Valerie Lewis-Mosley, co-creator of the AHANA acronym at Boston College, said that she is neither a token nor the sum of her parts. Her words echo the powerful sentiments spoken throughout the BAIC’s Black History Month Opening Celebration on Thursday night.
“[Black History Month] is more than a month,” Lewis-Mosley, the event’s keynote speaker and BC ’79, said. “It is more than 24/7, it is every fiber of your every day, of your every existence.”
As Gasson 100 filled with energetic music, the room transformed into a lively space for BC’s community to celebrate this year’s theme: “We Are One.”
“We must also not forget the richness of our culture and the vast representation in our diaspora,” said Kimberlyn Jones, one of this year’s Black History Month co-chairs and CSON ’22. “Black love, Black joy, Black excellence means we are one means we are together.”
The celebration featured numerous Black student artists, many of whom read emotion-filled poetry and personal narratives.
“For me, my freshman year self defined excellence as a leader who was engaged in everything on campus,” said Latifat Odetunde, BC’s 2021 Martin Luther King Jr. Scholarship recipient and MCAS ’22. “It is the same word that has been dehumanizing, where even today I struggled with knowing how to celebrate myself, since excellence is what is not expected.”
Odetunde encouraged the audience to join her in a series of affirmations and reflect upon what excellence means for each individual in the room.
“I am worthy,” Odetunde said. “I am important. I am love. I am Black excellence. Today I choose to celebrate me.”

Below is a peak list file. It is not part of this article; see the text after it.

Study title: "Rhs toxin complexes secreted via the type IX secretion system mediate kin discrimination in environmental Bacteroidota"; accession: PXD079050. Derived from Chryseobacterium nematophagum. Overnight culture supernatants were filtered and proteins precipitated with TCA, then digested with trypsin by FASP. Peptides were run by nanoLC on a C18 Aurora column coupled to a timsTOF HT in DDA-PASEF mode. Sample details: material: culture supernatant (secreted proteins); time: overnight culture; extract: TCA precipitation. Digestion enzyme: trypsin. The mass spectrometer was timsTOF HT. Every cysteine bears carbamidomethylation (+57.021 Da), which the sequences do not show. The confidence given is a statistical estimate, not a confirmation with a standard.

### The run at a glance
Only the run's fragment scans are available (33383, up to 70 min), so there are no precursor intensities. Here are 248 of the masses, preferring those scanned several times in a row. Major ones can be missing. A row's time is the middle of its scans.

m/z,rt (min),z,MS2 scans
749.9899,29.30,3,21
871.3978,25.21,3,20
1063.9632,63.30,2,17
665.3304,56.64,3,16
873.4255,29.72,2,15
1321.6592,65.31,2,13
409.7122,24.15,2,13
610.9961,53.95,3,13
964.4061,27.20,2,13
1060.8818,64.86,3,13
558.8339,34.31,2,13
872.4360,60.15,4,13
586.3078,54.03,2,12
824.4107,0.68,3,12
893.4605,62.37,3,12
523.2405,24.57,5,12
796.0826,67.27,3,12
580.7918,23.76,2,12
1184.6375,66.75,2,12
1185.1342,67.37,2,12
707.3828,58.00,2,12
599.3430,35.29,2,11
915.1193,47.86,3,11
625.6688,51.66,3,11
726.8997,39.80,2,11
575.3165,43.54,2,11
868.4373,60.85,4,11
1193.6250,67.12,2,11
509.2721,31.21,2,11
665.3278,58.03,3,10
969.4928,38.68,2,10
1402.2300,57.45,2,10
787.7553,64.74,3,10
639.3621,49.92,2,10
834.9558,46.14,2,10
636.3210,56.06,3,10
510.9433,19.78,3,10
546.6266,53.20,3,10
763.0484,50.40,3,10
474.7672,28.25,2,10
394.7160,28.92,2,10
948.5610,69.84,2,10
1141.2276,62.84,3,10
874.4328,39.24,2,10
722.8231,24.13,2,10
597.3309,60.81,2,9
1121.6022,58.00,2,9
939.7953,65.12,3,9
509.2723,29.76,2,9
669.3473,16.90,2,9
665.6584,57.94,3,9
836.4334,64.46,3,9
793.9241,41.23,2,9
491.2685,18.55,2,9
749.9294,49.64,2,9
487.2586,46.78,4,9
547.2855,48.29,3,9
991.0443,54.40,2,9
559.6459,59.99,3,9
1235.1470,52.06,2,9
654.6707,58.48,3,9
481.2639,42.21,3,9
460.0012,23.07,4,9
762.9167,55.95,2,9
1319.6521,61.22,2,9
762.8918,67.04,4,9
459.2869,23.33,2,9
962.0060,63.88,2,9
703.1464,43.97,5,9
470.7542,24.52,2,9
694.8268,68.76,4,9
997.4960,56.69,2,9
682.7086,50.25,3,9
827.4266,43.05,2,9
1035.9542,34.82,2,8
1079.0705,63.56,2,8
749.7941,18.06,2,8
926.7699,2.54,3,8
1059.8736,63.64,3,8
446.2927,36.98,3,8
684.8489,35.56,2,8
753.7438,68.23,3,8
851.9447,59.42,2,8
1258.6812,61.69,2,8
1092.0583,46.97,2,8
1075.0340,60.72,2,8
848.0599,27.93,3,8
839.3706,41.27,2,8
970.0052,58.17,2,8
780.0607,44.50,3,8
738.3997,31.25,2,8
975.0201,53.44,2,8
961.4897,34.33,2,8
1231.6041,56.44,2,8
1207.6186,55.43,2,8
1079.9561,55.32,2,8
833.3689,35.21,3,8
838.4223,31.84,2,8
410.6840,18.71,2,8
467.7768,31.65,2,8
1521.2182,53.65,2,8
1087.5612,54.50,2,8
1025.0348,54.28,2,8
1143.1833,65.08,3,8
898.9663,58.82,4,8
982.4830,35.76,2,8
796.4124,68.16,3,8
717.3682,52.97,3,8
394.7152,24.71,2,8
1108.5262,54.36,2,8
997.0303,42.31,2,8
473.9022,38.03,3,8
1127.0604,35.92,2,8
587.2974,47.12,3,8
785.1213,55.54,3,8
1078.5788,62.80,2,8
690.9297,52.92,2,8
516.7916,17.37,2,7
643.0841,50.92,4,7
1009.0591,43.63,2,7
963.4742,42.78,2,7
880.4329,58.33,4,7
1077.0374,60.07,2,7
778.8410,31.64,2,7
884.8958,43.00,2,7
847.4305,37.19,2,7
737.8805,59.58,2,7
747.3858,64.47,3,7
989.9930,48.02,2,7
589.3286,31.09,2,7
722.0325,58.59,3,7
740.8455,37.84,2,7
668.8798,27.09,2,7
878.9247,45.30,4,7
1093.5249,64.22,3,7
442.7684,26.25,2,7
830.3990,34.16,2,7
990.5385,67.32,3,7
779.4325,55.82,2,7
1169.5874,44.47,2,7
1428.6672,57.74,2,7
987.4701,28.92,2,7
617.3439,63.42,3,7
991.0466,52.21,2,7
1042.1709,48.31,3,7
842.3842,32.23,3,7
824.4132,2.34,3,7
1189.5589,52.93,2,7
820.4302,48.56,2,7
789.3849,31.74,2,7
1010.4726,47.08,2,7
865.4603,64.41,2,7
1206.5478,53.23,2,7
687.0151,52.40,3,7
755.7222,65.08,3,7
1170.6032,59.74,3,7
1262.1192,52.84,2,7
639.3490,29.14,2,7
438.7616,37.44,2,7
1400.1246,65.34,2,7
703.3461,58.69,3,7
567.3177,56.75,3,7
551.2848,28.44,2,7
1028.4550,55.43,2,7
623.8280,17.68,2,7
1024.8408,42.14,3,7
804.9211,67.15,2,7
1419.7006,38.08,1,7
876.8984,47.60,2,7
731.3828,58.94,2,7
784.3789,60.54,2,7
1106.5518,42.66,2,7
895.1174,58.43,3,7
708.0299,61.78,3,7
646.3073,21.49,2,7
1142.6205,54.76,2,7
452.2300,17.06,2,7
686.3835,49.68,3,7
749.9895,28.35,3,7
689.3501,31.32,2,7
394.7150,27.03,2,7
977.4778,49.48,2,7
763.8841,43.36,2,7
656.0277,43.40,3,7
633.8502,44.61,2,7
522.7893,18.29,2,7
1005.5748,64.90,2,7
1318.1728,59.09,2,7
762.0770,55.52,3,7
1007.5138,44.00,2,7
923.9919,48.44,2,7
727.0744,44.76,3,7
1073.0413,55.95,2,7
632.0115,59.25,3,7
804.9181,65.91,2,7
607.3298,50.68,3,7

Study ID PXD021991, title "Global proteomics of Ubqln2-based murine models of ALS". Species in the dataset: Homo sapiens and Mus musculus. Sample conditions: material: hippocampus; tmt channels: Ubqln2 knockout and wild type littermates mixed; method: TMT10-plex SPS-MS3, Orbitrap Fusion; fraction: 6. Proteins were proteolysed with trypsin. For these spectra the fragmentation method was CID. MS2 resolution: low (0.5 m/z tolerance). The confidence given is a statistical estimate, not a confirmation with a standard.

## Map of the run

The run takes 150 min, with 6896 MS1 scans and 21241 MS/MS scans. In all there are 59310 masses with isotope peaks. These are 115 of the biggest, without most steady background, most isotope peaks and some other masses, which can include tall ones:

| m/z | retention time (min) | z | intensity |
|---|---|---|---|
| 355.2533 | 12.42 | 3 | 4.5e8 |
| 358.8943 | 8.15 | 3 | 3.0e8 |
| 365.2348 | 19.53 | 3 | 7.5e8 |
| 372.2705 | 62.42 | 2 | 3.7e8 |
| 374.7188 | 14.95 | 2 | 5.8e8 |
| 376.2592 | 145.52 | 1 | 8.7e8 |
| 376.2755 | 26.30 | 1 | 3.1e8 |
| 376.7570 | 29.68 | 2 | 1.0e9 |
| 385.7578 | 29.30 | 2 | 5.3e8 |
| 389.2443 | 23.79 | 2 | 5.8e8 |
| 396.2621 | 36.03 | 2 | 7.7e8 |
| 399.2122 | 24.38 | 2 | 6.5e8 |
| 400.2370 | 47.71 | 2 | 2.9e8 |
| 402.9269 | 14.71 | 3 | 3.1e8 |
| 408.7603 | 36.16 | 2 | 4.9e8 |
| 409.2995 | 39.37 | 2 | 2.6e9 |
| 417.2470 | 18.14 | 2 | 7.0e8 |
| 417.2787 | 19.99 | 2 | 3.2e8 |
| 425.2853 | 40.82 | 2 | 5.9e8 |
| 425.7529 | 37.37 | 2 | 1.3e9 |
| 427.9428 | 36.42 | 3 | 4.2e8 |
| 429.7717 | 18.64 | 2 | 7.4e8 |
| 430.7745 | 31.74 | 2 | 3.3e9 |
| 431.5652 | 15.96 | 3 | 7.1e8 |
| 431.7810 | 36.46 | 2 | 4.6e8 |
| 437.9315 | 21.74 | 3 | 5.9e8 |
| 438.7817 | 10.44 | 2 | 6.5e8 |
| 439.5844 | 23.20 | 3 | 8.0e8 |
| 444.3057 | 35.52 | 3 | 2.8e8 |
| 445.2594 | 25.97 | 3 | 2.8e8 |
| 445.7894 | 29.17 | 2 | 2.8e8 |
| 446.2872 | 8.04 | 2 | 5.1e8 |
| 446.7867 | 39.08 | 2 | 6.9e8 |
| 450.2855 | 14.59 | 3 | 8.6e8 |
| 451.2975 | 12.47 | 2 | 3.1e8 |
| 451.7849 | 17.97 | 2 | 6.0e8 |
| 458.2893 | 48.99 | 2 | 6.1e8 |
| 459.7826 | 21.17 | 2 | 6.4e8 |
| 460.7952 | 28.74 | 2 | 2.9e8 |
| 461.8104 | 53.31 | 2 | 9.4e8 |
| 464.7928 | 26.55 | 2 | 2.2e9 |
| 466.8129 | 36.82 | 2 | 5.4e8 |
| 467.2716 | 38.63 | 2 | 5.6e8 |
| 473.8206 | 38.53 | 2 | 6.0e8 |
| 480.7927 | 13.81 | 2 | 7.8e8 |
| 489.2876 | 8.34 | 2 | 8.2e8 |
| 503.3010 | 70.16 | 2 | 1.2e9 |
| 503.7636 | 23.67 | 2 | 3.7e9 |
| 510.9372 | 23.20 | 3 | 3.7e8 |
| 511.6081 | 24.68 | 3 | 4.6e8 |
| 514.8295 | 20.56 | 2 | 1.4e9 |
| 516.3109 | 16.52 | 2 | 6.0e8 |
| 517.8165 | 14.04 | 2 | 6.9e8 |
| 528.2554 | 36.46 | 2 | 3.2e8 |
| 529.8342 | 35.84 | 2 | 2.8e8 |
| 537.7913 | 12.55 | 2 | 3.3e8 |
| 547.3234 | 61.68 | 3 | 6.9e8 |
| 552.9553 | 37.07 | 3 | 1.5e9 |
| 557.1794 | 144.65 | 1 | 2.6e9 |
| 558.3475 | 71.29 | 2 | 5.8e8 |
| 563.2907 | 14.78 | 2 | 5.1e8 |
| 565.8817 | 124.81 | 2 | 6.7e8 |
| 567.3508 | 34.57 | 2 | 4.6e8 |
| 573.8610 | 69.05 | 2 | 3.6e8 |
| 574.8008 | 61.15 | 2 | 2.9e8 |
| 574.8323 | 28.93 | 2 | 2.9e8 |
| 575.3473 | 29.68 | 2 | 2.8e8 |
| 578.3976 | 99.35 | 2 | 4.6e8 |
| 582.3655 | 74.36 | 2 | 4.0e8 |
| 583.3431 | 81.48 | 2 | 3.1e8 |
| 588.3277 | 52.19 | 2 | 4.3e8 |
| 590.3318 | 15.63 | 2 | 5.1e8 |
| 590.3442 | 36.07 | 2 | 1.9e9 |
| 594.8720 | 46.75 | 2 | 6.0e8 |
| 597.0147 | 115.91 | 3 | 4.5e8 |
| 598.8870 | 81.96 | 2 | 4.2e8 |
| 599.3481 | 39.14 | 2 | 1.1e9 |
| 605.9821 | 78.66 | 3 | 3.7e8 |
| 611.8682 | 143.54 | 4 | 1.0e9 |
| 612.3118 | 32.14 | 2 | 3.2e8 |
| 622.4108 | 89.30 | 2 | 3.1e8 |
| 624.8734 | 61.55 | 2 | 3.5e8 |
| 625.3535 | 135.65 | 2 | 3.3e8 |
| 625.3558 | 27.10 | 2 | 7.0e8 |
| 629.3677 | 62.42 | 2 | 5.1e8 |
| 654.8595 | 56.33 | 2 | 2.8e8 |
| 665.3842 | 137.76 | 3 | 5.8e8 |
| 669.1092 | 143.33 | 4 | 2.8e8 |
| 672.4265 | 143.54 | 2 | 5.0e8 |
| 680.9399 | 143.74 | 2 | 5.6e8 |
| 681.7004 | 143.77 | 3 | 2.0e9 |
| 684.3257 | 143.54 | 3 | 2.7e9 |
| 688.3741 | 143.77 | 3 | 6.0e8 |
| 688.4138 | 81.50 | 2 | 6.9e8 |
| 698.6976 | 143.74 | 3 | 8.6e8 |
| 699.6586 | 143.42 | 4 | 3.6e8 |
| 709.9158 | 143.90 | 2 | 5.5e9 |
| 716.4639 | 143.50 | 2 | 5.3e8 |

The celebration repeated the theme of Black excellence throughout the night.
“Just among this Boston College campus there are infinite displays of Black excellence,” Lewis-Mosley said. “There’s no single form of Black excellence because there’s no one single form of the Black identity.”
During her keynote speech, Lewis-Mosley reflected on her identity by recalling her experience as a nursing student and freshman resident in Fenwick Hall.
“Boston College taught me a lot in nursing, and I applied it to a framework that looked like me, sounded like me, was for me, and was by me,” Lewis-Mosley said.
Lewis-Mosley said that she attended BC through its Black Talent scholarship program, which began in the fall of 1968. Lewis-Mosley’s involvement in the program shaped her decision to mentor other Black students in the Connell School of Nursing, she said.
“I had a foundation that would not only allow me to succeed, but also help me to mentor others,” Lewis-Mosley said.
Lewis-Mosley’s keynote speech was followed by performances by multiple BC dance groups, including Sexual Chocolate, whom performed step routines.
Other groups performed a cappella songs, including Louis Armstrong’s “Go Down Moses.”
“We see dancers, we see poets, we see leaders, and we see changemakers, and within these, we see infinite subcategories which only resound the complexity of Black excellence,” Jones said.
Flyers provided at the ceremony gave a link to a document with a racial justice call to action, listing resources and actions to support the Black Lives Matter cause.
“When you know who you are, you value who you are,” Lewis-Mosley said. “Watching the young folks here tonight reminded me that they were very clear about who they were, and whose they were.”
Featured Image by Leo Wang / Heights Staff